Albert Ramos-Vinolas of Spain, number 36 in the world, played his second round match of the 2016 Wimbledon Championship on Court 17 on Thursday afternoon. His opponent was the 25th seed from Serbia, Viktor Troicki. The match was very close and after splitting the first four between them, the two players were headed for a fifth and final set. In the fifth set, the Spaniard broke first and that was enough for him to seal the win 3-6, 6-3, 6-3, 2-6, 6-3 in two hours and 57 minutes. Ramos-Vinolas will next face Frenchman Richard Gasquet.
Troicki Wins a Tight First Set
Troicki held his first service game with no huge problems, whilst Ramos-Vinolas struggled in his first service game but finished the game with two back to back aces to level the set to 1-1. In the third game, it was the Serb's turn to struggle on serve and he gifted the Spaniard the first break point of the match; Ramos-Vinolas missed his chance and Troicki went 2-1 up. Another tight game followed but Ramos-Vinolas held again.
In the fifth game, after three tight games, we finally saw an easy hold for Troicki. In the sixth game, Troicki finally got his first break point but Ramos-Vinolas saved it. Luckily for the Serb, he got another chance and this time he didn't miss and after a long rally, he finally got the coveted first break of the match. After 28 minutes, the 25th seed was 4-2 up in the first set.
The number 36 had a chance to break right back but he failed to convert the break point and found himself serving to stay in the set in the following game. The Spaniard managed to hold and forced the Serb to serve for the set, which he did with ease. 6-3 Troicki took the first set in 39 minutes.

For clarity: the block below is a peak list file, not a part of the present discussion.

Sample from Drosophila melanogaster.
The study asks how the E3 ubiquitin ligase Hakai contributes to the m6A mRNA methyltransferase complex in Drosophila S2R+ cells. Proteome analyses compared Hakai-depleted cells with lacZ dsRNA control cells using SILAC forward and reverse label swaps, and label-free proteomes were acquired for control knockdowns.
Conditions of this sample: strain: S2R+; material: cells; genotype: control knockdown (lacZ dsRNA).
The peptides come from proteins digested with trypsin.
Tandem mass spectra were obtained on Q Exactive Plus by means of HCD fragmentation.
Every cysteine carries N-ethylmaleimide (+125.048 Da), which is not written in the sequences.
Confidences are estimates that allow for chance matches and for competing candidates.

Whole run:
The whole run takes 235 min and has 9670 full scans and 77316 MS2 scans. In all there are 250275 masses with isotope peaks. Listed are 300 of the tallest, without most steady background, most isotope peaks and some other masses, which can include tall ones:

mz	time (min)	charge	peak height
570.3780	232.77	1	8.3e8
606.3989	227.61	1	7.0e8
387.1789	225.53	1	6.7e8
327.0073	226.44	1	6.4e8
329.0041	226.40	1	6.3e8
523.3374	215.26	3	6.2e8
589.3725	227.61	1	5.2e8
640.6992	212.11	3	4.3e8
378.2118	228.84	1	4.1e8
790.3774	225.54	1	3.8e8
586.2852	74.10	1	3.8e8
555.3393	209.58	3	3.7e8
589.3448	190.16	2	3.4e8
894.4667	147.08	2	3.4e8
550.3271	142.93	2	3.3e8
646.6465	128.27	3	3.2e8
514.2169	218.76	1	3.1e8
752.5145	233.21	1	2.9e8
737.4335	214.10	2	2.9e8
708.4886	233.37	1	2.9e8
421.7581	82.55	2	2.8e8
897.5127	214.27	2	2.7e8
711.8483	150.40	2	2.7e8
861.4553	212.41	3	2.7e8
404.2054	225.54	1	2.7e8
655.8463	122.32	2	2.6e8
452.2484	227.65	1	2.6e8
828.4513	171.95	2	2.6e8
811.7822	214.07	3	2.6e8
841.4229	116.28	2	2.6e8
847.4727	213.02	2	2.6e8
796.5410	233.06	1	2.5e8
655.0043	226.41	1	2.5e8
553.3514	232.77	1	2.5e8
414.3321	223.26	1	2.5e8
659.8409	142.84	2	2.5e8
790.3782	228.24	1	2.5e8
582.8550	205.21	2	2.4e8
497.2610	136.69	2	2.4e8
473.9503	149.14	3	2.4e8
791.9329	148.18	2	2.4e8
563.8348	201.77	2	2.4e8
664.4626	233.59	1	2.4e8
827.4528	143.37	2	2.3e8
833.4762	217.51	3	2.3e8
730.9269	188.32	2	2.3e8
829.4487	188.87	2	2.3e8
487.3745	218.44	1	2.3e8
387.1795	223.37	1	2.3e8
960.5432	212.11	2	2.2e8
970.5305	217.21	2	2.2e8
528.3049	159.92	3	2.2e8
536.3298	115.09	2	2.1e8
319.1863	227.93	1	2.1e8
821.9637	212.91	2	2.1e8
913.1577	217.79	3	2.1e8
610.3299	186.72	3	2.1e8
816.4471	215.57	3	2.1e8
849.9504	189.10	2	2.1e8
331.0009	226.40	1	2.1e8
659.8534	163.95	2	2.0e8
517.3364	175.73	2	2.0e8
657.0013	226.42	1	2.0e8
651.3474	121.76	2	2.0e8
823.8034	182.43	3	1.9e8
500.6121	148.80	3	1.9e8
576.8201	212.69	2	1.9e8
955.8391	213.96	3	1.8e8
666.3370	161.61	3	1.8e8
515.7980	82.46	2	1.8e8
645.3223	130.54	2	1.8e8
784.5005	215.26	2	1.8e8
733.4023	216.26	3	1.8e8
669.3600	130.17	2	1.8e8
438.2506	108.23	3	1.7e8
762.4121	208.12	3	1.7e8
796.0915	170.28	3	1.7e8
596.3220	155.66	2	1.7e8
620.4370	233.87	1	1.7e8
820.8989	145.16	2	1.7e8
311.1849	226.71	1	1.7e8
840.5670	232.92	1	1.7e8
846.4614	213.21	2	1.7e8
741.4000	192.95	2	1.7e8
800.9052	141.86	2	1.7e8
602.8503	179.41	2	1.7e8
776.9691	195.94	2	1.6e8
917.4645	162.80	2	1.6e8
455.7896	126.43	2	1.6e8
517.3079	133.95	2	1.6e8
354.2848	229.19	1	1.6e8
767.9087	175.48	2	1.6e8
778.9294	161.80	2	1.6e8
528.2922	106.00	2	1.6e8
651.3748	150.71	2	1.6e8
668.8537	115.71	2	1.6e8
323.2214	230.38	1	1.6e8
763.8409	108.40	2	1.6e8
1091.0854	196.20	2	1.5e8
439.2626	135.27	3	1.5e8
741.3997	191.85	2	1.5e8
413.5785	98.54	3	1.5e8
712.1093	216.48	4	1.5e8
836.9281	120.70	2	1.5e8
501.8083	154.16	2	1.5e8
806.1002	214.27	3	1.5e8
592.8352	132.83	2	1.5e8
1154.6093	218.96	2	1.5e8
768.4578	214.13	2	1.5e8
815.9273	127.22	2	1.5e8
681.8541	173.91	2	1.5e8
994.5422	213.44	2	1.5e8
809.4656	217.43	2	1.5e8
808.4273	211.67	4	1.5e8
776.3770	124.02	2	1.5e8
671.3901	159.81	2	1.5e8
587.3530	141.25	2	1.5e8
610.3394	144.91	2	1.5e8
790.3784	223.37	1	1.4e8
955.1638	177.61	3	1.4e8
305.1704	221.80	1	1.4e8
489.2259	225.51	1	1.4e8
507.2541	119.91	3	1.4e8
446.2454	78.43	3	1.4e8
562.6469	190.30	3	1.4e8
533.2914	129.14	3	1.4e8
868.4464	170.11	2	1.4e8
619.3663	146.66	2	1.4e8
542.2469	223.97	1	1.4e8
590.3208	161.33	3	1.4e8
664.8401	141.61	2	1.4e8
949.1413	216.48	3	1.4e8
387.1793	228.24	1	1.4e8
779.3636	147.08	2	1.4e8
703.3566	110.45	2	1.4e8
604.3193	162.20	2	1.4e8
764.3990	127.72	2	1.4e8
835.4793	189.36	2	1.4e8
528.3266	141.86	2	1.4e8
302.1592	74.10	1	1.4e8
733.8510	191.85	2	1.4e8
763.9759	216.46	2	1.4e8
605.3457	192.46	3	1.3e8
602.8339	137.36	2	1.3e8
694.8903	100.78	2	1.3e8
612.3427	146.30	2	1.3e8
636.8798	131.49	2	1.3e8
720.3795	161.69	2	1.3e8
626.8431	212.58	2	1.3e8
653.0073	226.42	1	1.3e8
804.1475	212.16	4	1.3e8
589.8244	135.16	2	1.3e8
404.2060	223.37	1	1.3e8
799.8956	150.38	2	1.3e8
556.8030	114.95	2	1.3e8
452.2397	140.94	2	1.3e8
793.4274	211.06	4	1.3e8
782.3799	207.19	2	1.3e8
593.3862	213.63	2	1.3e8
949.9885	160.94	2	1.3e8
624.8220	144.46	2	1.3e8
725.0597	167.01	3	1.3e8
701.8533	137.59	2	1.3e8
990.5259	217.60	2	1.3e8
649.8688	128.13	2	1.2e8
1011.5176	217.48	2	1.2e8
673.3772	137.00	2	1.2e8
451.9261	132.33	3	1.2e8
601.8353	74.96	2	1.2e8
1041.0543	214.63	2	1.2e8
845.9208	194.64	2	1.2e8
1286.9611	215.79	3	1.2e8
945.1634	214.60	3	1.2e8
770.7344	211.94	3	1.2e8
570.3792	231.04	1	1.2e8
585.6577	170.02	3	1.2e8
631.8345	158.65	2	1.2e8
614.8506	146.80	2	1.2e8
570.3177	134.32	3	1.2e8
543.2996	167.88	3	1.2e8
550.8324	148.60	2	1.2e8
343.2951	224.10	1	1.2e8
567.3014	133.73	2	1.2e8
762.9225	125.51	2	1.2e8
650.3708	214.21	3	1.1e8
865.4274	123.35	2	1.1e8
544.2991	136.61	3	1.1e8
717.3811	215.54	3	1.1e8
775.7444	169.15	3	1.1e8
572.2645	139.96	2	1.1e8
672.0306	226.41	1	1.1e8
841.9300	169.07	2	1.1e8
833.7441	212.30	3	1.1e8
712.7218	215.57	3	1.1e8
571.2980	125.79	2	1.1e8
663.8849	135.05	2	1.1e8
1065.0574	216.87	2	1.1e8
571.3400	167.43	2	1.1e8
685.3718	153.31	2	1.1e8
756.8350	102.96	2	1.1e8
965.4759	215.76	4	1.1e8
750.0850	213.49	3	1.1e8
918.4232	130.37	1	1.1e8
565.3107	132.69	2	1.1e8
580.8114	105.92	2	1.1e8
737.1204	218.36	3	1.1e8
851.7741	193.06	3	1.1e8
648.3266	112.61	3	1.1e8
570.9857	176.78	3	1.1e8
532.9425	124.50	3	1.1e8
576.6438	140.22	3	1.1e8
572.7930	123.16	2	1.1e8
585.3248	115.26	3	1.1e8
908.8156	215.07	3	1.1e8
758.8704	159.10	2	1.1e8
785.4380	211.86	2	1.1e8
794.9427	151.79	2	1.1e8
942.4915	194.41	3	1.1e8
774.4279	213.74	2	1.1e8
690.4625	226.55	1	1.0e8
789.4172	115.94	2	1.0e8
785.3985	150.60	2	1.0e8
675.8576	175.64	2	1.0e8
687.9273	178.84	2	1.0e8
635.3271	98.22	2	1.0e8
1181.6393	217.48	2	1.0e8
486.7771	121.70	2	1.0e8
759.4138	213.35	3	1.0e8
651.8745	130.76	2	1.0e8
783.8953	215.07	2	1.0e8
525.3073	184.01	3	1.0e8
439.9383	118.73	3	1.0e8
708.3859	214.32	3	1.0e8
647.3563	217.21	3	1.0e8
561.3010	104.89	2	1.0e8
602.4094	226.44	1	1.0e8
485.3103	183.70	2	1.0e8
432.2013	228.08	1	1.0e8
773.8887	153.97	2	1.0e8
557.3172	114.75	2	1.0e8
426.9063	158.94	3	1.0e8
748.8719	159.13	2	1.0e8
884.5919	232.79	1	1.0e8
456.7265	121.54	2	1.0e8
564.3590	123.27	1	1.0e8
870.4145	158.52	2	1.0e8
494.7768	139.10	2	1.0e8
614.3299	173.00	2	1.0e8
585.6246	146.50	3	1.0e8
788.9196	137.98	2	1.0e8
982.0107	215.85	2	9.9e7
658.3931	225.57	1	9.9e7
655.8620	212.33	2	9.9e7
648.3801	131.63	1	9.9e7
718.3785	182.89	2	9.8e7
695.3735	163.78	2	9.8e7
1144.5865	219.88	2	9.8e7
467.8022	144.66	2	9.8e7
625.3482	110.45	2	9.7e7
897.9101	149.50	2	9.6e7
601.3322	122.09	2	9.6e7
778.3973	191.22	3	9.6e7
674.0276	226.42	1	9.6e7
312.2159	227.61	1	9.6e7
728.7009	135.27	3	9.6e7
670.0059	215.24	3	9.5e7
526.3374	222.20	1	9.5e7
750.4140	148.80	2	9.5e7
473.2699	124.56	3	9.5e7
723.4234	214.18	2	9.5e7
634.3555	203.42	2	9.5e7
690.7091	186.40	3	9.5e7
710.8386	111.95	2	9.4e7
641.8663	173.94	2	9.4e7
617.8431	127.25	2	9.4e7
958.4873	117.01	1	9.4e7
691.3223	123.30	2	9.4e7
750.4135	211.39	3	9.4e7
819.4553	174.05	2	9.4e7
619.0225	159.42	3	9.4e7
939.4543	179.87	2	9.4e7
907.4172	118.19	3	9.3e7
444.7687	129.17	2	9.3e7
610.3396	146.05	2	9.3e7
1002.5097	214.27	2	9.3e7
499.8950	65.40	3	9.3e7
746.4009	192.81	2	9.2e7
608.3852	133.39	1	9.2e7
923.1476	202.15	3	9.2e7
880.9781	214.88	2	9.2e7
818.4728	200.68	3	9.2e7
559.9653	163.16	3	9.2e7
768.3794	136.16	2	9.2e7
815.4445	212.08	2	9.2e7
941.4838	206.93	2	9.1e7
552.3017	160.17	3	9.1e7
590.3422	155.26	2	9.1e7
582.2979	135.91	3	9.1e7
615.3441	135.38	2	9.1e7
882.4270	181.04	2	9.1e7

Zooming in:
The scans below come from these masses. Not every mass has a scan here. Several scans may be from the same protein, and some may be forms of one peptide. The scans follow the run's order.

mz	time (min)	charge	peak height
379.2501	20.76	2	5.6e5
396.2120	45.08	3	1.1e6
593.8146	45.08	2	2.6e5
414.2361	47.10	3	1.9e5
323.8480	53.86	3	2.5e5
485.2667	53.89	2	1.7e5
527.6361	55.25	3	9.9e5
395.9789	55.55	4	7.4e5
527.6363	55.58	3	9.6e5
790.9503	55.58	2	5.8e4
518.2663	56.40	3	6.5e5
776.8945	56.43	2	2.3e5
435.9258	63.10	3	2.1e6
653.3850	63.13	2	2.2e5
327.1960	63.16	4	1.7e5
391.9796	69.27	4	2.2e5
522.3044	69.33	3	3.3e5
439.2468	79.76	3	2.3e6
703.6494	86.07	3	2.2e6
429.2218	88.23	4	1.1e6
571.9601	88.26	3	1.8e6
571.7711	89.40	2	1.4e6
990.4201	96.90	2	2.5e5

One Break Enough for Ramos-Vinolas to Take the Second Set
The first three games were all won comfortably by the server. In the fourth game, Ramos-Vinolas finally got another break-point opportunity, his second in the match and the first since the third game of the first set, and he didn't fail to capitalize this time. The Spaniard then consolidated the break by holding his next service game and he found himself leading 4-1 in the second set.
After two holds, the Serb was serving to stay in the match and he held and asked the number 36 the 'serve it out' question; Ramos had no troubles whatsoever and after only 31 minutes, the second set was his, 6-3.
The Third Set Goes the Spaniard's Way as well
Ramos rode the waves of momentum, broke to start the third set and was finally ahead for the first time in the match. He struggled to consolidate and had to save two break points in a very long game but he finally managed it and went 2-0 up. The next three games were routine holds and the Spaniard was leading 3-2.
In the sixth game, the Serb went 30-0 up on the Spaniard's serve but Ramos-Vinolas quickly leveled to 30-30, leaving the Serb lying on the grass after rolling over in an attempt to get to the ball. The number 36 won the next two points as well and found himself two games away from a two sets to one lead.